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Remove/replace bearings on old kickwheel


Robin Beveridge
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I have bought an old kickwheel, and am trying to get it working properly.

It has a bit of a wobble, which I think is a bearing problem - here's a video of the shaft. https://www.dropbox.com/s/sz43wdw6yqoke58/20200927_175304_1 (1).mp4?dl=0

I can't get at the bearings to check/replace them. 

Here's a picture of the underneath. https://www.dropbox.com/s/vaniyvhc8kx98t6/20200927_175907.jpg?dl=0I can remove the nuts on the bolts, but can't get at the bearings from underneath. 

I don't know the make or model I'm afraid. Here's a pic that might help identify it. https://www.dropbox.com/s/zu2w4juycjnmuhj/20200927_181055.jpg?dl=0

Any help or advice gratefully received! 

Cheers 

Robin 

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Welcome to the forum,  Robin. From the pic of the bearing from the underside, it looks like you would remove the nuts from the housing and then use a pry bar to break the bearing away from the mounting surface. You would have to remove the bottom brace assembly to drop the flywheel and shaft from the table, which would enable you to remove the upper bearing from the shaft. With that done, measure the dimensions of the bearing and then go to www.graingers.com to get the replacements you need for the upper shaft and the bottom under the flywheel. You may even be able to find them on Amazon...Good Luck!

JohnnyK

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 I can see why its toast as the design allows water into the top surface. By the look of that wheel I'm guessing you are in the UK or other side of the pond so finding a replacement will be thru a european distributor. Try to get whats called a sealed bearing.

apply some loosening spray and let that sit. The photo underneath shows the bolts that hold it all together. You need to separate at that flange. Use a thin pry bar and do it carefully to drop that cap that holds it on (its the piece that the bolts stick thru)

 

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1 hour ago, JohnnyK said:

Welcome to the forum,  Robin. From the pic of the bearing from the underside, it looks like you would remove the nuts from the housing and then use a pry bar to break the bearing away from the mounting surface. You would have to remove the bottom brace assembly to drop the flywheel and shaft from the table, which would enable you to remove the upper bearing from the shaft. With that done, measure the dimensions of the bearing and then go to www.graingers.com to get the replacements you need for the upper shaft and the bottom under the flywheel. You may even be able to find them on Amazon...Good Luck!

JohnnyK

Very clear instructions, thanks JohnnyK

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There's a couple of ways to go about that...First, take some sandpaper and try to smooth out the pitted exposed upper part of the shaft.  Then spray the shaft/bearing with Liquid Wrench penetrating fluid and let it soak for whatever the directions say, then start by tapping the bearing with a hammer in the direction you want to remove the bearing. This works most of the time. As the bearing loosens, tap harder. In order to evenly distribute the hammer's impact, you might take a piece of 1x4 and cut a slot the width of the shaft about half way through the board which only has to be about 12" long. Slide the board up to the bearing and give the board a couple of good whacks. This should dislodge the bearing.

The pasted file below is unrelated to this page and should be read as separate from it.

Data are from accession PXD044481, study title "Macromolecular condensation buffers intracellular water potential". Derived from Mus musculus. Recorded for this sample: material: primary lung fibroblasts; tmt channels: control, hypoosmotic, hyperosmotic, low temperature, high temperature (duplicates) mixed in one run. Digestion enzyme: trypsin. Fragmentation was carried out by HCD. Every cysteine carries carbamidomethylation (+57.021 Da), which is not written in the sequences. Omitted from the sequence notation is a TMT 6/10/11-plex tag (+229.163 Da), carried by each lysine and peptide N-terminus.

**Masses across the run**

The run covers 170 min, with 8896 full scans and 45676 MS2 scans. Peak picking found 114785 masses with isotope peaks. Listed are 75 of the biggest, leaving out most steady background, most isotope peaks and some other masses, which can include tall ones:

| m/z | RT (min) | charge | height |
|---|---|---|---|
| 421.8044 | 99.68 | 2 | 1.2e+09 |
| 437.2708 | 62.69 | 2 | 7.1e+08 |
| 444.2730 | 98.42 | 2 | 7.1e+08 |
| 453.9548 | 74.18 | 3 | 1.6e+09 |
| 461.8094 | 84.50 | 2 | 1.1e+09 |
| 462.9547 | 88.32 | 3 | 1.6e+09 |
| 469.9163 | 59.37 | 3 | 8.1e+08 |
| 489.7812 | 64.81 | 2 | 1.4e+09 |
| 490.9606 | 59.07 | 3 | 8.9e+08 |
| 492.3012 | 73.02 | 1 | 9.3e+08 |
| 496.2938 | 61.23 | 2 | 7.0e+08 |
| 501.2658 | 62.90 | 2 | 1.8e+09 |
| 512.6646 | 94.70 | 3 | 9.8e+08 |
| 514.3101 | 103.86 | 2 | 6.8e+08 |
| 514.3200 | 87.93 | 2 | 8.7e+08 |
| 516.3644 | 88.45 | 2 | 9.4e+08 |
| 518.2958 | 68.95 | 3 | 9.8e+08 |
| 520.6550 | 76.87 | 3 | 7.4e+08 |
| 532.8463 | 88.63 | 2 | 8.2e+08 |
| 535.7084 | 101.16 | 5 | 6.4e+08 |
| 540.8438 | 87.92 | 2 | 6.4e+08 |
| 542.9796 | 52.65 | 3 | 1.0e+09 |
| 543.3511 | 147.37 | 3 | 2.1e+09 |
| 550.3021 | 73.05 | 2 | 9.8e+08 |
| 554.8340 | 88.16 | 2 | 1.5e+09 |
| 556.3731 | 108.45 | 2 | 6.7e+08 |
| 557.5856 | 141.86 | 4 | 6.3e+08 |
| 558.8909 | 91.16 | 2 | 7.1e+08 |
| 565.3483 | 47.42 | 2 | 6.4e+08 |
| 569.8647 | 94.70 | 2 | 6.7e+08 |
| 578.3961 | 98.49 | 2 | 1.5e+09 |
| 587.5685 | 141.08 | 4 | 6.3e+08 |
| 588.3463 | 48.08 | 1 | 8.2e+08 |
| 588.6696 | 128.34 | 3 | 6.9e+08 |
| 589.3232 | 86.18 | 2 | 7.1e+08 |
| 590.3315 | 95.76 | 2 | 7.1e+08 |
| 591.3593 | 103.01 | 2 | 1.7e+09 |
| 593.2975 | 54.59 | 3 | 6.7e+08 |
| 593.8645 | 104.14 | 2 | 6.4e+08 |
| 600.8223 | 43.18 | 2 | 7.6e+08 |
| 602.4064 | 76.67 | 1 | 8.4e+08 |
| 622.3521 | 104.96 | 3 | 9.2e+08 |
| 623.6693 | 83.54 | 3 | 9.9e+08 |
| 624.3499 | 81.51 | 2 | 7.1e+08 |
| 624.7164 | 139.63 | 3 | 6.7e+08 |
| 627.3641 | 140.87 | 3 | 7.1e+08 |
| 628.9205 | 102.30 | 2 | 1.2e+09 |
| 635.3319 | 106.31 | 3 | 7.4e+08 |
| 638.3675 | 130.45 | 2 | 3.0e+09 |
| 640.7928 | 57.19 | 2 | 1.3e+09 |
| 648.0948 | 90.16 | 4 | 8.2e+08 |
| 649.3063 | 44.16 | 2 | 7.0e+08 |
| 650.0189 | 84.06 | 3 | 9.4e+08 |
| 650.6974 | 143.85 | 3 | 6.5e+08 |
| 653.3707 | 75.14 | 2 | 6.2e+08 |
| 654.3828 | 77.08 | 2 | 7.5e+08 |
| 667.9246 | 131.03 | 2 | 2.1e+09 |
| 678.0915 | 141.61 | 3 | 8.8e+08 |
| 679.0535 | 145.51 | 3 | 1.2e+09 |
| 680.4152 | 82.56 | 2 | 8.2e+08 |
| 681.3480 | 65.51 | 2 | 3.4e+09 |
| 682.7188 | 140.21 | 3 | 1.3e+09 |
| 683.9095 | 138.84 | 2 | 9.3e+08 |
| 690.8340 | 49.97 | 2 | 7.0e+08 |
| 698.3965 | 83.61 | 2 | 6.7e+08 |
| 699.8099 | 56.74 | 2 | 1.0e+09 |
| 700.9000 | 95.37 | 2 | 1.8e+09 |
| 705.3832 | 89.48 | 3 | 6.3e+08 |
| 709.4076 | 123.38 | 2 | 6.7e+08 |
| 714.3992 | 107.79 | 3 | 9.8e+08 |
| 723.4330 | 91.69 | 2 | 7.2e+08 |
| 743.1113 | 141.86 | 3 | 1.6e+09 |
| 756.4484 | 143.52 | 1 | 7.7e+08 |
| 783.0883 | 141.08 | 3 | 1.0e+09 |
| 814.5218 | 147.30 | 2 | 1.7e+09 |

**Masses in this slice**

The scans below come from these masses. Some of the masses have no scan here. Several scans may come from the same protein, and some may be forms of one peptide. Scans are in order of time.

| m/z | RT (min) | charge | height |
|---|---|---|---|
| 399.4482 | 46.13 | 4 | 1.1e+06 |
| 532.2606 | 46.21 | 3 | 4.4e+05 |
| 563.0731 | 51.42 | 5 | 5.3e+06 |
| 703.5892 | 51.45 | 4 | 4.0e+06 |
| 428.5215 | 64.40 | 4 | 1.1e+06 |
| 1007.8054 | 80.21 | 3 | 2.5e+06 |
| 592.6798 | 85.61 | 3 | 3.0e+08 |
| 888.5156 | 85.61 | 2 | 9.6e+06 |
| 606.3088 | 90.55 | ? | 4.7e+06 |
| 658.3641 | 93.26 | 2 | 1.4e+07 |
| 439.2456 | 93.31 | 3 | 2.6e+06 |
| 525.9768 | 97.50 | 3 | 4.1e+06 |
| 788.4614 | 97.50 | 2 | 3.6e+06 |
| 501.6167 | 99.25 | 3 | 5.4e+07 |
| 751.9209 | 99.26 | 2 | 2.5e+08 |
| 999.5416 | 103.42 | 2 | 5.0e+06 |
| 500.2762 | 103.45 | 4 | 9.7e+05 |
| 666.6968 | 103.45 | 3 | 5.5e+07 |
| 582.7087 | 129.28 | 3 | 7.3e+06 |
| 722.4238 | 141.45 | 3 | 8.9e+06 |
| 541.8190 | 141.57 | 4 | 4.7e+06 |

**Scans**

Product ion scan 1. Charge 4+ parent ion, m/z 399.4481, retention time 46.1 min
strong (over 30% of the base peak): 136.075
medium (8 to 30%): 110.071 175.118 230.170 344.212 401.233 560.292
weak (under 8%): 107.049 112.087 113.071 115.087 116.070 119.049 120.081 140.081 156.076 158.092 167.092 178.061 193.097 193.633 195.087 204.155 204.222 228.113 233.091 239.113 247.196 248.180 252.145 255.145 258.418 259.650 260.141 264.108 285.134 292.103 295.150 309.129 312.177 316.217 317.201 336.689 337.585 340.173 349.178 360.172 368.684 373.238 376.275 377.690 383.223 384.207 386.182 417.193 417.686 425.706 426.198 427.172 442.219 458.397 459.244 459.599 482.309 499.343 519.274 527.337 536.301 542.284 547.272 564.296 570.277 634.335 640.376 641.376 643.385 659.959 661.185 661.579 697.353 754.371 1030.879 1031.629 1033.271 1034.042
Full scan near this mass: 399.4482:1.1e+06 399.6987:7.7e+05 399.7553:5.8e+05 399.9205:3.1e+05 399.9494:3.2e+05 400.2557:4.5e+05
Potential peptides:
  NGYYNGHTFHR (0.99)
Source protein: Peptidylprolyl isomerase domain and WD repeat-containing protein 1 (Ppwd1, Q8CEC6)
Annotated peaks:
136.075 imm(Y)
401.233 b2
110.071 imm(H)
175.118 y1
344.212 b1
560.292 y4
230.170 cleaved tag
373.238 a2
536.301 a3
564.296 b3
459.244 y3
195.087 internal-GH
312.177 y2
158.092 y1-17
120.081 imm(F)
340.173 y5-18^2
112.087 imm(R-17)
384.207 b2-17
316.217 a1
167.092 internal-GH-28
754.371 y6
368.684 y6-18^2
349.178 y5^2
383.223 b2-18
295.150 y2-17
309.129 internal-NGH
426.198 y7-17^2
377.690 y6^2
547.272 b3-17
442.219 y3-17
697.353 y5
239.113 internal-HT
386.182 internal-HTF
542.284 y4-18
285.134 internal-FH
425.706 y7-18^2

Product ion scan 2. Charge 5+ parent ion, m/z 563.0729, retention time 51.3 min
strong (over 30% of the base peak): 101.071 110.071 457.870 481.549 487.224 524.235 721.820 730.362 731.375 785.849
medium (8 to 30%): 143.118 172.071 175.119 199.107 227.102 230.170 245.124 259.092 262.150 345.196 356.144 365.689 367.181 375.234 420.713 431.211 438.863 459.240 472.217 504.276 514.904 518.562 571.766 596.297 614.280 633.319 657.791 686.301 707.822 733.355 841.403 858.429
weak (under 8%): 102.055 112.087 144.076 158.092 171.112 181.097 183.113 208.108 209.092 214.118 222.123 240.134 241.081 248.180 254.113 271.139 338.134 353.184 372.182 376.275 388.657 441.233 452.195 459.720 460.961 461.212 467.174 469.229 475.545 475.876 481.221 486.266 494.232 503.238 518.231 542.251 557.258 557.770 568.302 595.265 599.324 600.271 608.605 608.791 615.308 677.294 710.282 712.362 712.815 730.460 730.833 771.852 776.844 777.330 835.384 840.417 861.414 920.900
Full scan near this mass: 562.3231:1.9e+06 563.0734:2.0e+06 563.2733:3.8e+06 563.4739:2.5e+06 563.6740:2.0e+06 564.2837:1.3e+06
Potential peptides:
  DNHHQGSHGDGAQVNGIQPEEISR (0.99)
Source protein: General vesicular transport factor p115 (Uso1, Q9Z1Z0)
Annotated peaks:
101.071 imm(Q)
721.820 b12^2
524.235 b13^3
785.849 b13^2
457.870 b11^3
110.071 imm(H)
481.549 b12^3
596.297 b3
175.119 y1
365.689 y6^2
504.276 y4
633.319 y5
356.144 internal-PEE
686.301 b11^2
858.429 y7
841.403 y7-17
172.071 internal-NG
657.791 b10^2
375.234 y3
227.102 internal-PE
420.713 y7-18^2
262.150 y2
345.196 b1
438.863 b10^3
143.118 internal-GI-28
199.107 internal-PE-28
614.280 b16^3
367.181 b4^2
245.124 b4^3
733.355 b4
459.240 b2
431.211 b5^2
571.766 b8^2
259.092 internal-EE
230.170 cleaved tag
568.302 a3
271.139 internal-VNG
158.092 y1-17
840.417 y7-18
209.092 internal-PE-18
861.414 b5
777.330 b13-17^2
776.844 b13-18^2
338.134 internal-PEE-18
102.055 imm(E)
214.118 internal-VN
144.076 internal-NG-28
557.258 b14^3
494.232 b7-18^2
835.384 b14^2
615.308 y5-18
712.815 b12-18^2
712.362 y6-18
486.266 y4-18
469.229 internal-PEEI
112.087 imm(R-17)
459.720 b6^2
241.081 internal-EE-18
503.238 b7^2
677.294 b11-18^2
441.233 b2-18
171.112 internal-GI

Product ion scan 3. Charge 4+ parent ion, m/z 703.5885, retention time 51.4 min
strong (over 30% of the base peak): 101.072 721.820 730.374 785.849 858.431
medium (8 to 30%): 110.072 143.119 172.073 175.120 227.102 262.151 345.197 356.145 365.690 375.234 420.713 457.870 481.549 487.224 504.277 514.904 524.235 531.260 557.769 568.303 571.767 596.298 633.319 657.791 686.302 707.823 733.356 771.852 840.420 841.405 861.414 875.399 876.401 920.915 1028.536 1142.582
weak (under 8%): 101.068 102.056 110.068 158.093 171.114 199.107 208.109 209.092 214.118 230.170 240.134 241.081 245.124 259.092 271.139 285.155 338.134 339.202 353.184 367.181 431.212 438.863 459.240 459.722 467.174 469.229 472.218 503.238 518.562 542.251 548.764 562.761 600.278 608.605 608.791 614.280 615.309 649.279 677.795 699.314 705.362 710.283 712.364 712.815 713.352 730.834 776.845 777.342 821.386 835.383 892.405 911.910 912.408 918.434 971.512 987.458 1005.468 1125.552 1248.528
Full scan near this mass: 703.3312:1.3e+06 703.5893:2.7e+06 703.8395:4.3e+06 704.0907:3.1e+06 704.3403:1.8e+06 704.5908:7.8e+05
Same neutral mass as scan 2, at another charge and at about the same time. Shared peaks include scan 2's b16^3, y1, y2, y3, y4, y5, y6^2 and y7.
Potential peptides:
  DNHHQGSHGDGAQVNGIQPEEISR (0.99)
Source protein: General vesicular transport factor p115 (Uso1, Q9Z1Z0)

If that doesn't work, take a torch or maybe a hair dryer on high, the torch would be preferable, and heat the bearing. This may cause the bearing to expand enough for you to follow the hammering procedure in step one...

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On 9/28/2020 at 7:08 AM, JohnnyK said:

There's a couple of ways to go about that...First, take some sandpaper and try to smooth out the pitted exposed upper part of the shaft.  Then spray the shaft/bearing with Liquid Wrench penetrating fluid and let it soak for whatever the directions say, then start by tapping the bearing with a hammer in the direction you want to remove the bearing. This works most of the time. As the bearing loosens, tap harder. In order to evenly distribute the hammer's impact, you might take a piece of 1x4 and cut a slot the width of the shaft about half way through the board which only has to be about 12" long. Slide the board up to the bearing and give the board a couple of good whacks. This should dislodge the bearing. 

If that doesn't work, take a torch or maybe a hair dryer on high, the torch would be preferable, and heat the bearing. This may cause the bearing to expand enough for you to follow the hammering procedure in step one...

All good advice but if the wood does not work use a long steel flat punch on the inner seal wacking it a few times while moveing it aroiund the inner seal. The torch will help a lot when the outer metal expands. As John says sand that saft smooth 1st.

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